Of course, despite the progress, we still have a lot more work to do to achieve parity. According to this report in CNBC, less than 17 percent of senior positions in investment banks are held by women. In your opinion or experience, what 3 things can be done by a)individuals b)companies and/or c) society to support this movement going forward?

● Executive accountability

○ Companies that have a limited number of female leadership roles can hinder internal female employee motivation. Having more females at senior-level executive roles will inspire a “get to the top” attitude and drive for entry- and mid-level female employees.

● Set clear goals

○ Adopting company-wide diversity goal metrics will help turn talk into action. Implementing a regular cadence of reporting on the gender and racial makeup of your company solidifies diversity as a business priority.

● Hiring

○ Provide educational courses and trainings on things such as Unconscious Bias to equip employees with best practices that prevent them from having a discriminatory effect on hiring or promotional decisions.

○ Adopt diverse interview panels to help keep bias out of the hiring process

● Flexibility

○ Create programs that help both men and women balance their home and work responsibilities

● Mentoring and Sponsorship

○ Ensure that both men and women are mentoring and sponsoring women throughout their careers. I’ve been extremely fortunate to have had some fantastic sponsors, some of whom are men and some of whom are women. The more men who focus on sponsoring women, the more rapidly we’ll see progress.

Let’s now turn to a slightly new topic. According to this report in Fortune, nearly two-thirds of Americans can’t pass a basic test of financial literacy. In your opinion or experience what is the cause of these unfortunate numbers? If you had the power to make a change, what 3 things would you recommend to improve these numbers?

I think there are several factors that play into the financial literacy epidemic in America, including the lack of financial education incorporated in school curriculum, the notion that talking about money and finances is taboo and the lack of transparency in the financial services industry. These are all issues Credit Karma is actively working to address — educating our members on the importance of financial health by demystifying the complex world of finances and always acting in our members’ best interests.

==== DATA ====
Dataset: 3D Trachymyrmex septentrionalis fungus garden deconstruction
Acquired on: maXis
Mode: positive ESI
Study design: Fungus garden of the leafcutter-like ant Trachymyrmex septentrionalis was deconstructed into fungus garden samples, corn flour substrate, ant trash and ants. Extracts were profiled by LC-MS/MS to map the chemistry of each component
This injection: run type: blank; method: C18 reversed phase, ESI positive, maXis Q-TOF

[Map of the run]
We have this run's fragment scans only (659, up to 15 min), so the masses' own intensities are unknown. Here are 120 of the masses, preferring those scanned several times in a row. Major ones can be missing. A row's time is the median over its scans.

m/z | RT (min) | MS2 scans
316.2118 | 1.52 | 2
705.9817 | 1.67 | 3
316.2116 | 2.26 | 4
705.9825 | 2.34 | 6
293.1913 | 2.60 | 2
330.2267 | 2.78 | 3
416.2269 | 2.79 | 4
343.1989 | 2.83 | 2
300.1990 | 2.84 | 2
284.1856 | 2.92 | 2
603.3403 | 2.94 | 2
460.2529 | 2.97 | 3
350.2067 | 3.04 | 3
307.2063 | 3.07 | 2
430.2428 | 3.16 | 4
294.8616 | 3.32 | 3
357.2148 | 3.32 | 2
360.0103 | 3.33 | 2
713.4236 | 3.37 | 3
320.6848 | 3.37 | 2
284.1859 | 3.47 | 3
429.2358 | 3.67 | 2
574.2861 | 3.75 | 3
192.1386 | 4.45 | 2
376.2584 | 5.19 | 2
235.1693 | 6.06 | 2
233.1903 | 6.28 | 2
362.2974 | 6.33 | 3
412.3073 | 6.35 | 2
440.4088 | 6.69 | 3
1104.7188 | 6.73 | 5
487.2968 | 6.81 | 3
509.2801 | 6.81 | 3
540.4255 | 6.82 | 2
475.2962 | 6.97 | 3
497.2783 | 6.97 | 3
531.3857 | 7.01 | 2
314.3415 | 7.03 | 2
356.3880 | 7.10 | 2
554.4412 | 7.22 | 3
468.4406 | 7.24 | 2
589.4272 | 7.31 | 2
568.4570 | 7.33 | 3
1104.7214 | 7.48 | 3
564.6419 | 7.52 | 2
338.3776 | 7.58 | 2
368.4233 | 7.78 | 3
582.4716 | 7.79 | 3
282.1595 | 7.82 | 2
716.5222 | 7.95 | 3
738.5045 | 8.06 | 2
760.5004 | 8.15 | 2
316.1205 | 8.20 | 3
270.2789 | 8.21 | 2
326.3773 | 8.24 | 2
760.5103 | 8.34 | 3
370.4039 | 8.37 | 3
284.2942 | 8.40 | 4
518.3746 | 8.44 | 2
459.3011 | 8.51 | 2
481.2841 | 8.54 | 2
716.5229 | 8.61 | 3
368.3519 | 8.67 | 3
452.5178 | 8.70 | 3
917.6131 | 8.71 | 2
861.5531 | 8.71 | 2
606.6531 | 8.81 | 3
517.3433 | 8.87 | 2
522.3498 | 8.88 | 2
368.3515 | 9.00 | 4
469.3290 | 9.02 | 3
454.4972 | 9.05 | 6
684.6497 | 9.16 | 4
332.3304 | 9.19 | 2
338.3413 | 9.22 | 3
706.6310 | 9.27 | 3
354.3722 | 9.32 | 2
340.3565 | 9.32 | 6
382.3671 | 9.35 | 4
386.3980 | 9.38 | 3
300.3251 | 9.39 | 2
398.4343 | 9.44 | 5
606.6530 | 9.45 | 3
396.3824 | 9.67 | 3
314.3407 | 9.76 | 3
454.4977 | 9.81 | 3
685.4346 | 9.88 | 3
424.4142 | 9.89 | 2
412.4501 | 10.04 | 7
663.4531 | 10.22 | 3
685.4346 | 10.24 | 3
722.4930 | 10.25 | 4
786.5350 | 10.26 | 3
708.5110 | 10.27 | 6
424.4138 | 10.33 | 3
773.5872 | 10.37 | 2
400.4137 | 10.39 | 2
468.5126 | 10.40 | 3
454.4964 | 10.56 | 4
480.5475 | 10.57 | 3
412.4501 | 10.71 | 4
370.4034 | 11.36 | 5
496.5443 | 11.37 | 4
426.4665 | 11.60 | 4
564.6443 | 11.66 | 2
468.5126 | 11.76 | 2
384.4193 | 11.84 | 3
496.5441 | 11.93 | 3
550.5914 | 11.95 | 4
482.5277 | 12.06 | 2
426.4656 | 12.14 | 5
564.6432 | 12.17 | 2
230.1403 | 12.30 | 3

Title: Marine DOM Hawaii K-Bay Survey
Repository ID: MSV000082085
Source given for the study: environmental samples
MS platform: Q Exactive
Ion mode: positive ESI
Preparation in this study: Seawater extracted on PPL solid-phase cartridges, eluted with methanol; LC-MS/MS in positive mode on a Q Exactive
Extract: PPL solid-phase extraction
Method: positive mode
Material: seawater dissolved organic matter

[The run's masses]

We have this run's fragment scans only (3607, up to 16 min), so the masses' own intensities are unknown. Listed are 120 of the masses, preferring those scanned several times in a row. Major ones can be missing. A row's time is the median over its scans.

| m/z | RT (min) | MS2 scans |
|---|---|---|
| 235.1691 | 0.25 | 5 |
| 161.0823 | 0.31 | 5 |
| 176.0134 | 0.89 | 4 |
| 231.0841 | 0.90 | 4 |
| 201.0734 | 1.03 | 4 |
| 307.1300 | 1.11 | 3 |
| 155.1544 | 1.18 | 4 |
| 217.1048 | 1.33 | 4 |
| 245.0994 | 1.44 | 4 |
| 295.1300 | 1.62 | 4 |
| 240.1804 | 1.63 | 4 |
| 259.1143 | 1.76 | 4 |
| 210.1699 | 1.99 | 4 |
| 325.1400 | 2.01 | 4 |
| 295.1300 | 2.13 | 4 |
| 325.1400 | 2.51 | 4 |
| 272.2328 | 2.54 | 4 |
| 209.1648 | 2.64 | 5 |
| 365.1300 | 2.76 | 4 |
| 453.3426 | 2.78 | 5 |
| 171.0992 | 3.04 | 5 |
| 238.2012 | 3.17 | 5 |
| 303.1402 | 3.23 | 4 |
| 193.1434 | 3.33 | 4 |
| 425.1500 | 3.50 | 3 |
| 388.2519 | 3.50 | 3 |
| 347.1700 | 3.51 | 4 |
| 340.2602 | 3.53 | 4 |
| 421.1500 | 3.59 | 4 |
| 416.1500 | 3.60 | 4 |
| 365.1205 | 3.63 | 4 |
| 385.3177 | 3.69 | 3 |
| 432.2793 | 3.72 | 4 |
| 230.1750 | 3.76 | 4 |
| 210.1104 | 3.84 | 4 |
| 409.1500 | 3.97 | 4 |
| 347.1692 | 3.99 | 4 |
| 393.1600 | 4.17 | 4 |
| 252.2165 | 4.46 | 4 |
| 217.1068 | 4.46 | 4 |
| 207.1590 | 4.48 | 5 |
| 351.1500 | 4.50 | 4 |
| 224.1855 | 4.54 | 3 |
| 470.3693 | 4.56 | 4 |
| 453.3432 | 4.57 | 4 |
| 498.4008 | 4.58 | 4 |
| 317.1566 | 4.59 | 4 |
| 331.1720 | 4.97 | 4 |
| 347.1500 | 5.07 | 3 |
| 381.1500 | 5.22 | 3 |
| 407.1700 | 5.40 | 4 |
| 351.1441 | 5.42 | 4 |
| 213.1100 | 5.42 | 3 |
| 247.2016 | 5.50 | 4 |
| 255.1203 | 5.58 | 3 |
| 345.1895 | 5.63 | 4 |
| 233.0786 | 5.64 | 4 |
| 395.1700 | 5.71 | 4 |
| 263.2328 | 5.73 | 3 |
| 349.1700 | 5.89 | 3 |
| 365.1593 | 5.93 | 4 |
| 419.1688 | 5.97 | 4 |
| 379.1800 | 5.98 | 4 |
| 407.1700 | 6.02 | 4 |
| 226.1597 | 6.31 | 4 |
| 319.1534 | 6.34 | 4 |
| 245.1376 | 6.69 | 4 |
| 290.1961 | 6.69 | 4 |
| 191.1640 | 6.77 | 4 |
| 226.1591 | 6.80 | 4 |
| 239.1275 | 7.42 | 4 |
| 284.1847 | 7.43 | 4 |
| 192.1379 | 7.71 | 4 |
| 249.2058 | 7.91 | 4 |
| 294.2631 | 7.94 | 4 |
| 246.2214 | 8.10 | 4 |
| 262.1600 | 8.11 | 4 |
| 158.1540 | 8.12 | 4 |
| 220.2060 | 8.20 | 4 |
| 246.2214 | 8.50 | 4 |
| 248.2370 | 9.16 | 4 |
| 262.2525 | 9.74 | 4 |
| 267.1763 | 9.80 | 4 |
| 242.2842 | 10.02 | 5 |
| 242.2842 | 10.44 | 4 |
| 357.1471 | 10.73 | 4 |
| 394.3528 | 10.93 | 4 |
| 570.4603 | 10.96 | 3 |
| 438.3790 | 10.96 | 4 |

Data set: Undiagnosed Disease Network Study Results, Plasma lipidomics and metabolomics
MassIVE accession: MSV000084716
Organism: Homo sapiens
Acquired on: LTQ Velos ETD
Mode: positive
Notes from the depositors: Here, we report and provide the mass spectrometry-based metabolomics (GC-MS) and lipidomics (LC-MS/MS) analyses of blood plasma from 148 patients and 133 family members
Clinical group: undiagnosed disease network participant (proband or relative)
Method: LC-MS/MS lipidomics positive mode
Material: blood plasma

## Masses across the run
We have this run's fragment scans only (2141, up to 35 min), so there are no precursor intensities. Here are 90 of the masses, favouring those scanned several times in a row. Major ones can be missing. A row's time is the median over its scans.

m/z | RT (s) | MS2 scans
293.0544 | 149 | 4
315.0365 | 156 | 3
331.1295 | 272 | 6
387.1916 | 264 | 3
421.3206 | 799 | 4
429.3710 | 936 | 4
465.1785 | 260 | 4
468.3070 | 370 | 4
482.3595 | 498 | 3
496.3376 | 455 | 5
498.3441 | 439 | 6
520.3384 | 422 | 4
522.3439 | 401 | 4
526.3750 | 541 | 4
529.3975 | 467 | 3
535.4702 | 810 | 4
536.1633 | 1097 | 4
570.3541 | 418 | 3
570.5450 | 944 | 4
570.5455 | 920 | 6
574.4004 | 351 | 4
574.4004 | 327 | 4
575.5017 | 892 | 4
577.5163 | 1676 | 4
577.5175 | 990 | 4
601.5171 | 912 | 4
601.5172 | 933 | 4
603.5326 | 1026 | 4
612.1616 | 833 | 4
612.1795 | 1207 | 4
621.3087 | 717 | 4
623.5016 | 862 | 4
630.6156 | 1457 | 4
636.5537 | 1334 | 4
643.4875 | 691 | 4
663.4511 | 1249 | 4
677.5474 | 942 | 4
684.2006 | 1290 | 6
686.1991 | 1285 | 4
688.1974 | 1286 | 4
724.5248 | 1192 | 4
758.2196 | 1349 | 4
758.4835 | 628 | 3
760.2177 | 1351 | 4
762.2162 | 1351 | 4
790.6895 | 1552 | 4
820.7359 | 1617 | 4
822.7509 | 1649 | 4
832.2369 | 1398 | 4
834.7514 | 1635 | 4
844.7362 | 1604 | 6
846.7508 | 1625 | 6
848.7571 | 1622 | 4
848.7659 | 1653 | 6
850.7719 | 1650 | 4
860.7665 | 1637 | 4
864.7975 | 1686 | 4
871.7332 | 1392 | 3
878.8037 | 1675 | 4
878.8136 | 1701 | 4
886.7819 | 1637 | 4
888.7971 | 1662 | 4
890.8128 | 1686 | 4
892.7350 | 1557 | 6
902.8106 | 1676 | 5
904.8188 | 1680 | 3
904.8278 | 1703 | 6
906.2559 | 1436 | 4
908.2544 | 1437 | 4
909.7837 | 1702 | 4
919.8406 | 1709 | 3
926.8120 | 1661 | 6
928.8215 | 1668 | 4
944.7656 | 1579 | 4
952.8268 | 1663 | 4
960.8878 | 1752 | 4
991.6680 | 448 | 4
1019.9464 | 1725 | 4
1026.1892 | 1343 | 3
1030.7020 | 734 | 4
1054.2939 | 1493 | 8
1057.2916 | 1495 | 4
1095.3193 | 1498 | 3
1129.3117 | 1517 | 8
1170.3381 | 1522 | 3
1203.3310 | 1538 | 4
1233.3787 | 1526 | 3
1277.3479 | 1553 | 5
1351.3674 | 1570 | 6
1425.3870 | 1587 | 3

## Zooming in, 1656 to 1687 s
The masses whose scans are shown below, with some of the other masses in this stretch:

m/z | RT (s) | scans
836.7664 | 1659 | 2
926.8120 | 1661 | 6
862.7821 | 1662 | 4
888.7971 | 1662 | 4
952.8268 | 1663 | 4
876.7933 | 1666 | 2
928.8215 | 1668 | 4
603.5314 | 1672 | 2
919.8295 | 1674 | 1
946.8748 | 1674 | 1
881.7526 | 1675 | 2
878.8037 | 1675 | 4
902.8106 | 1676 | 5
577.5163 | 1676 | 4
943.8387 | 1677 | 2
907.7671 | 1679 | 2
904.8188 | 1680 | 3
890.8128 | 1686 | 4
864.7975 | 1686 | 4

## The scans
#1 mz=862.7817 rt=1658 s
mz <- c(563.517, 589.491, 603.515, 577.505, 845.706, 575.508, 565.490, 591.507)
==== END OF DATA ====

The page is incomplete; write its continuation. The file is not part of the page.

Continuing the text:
Recommendations:

Embed personal finance courses in schools. Only a third of states require high school students to take a course in personal finance, yet early education around the effect of things such as interest rates and credit scores would prepare Americans for big financial decisions they’ll have to make. Early mistakes can set people up for long-term financial struggles.

Break the silence around finance talk. You can’t learn about finance if you feel discouraged to talk about it. People should be able to seek advice and answers about their finances without fear of judgment.

Financial services firms being held accountable for their customers’ best interest. So many financial services resources out there are more focused on marketing their products than developing a transparent financial picture for consumers. There are still parts of the industry that are designed to take advantage of the lack of financial education in America. Financial firms must commit to acting in their customers’ best interest, and not in the interests of the marketplace.

You are a “finance insider”. If you had to advise your adult child about 5 non intuitive things one should do to become more financially literate, what would you say?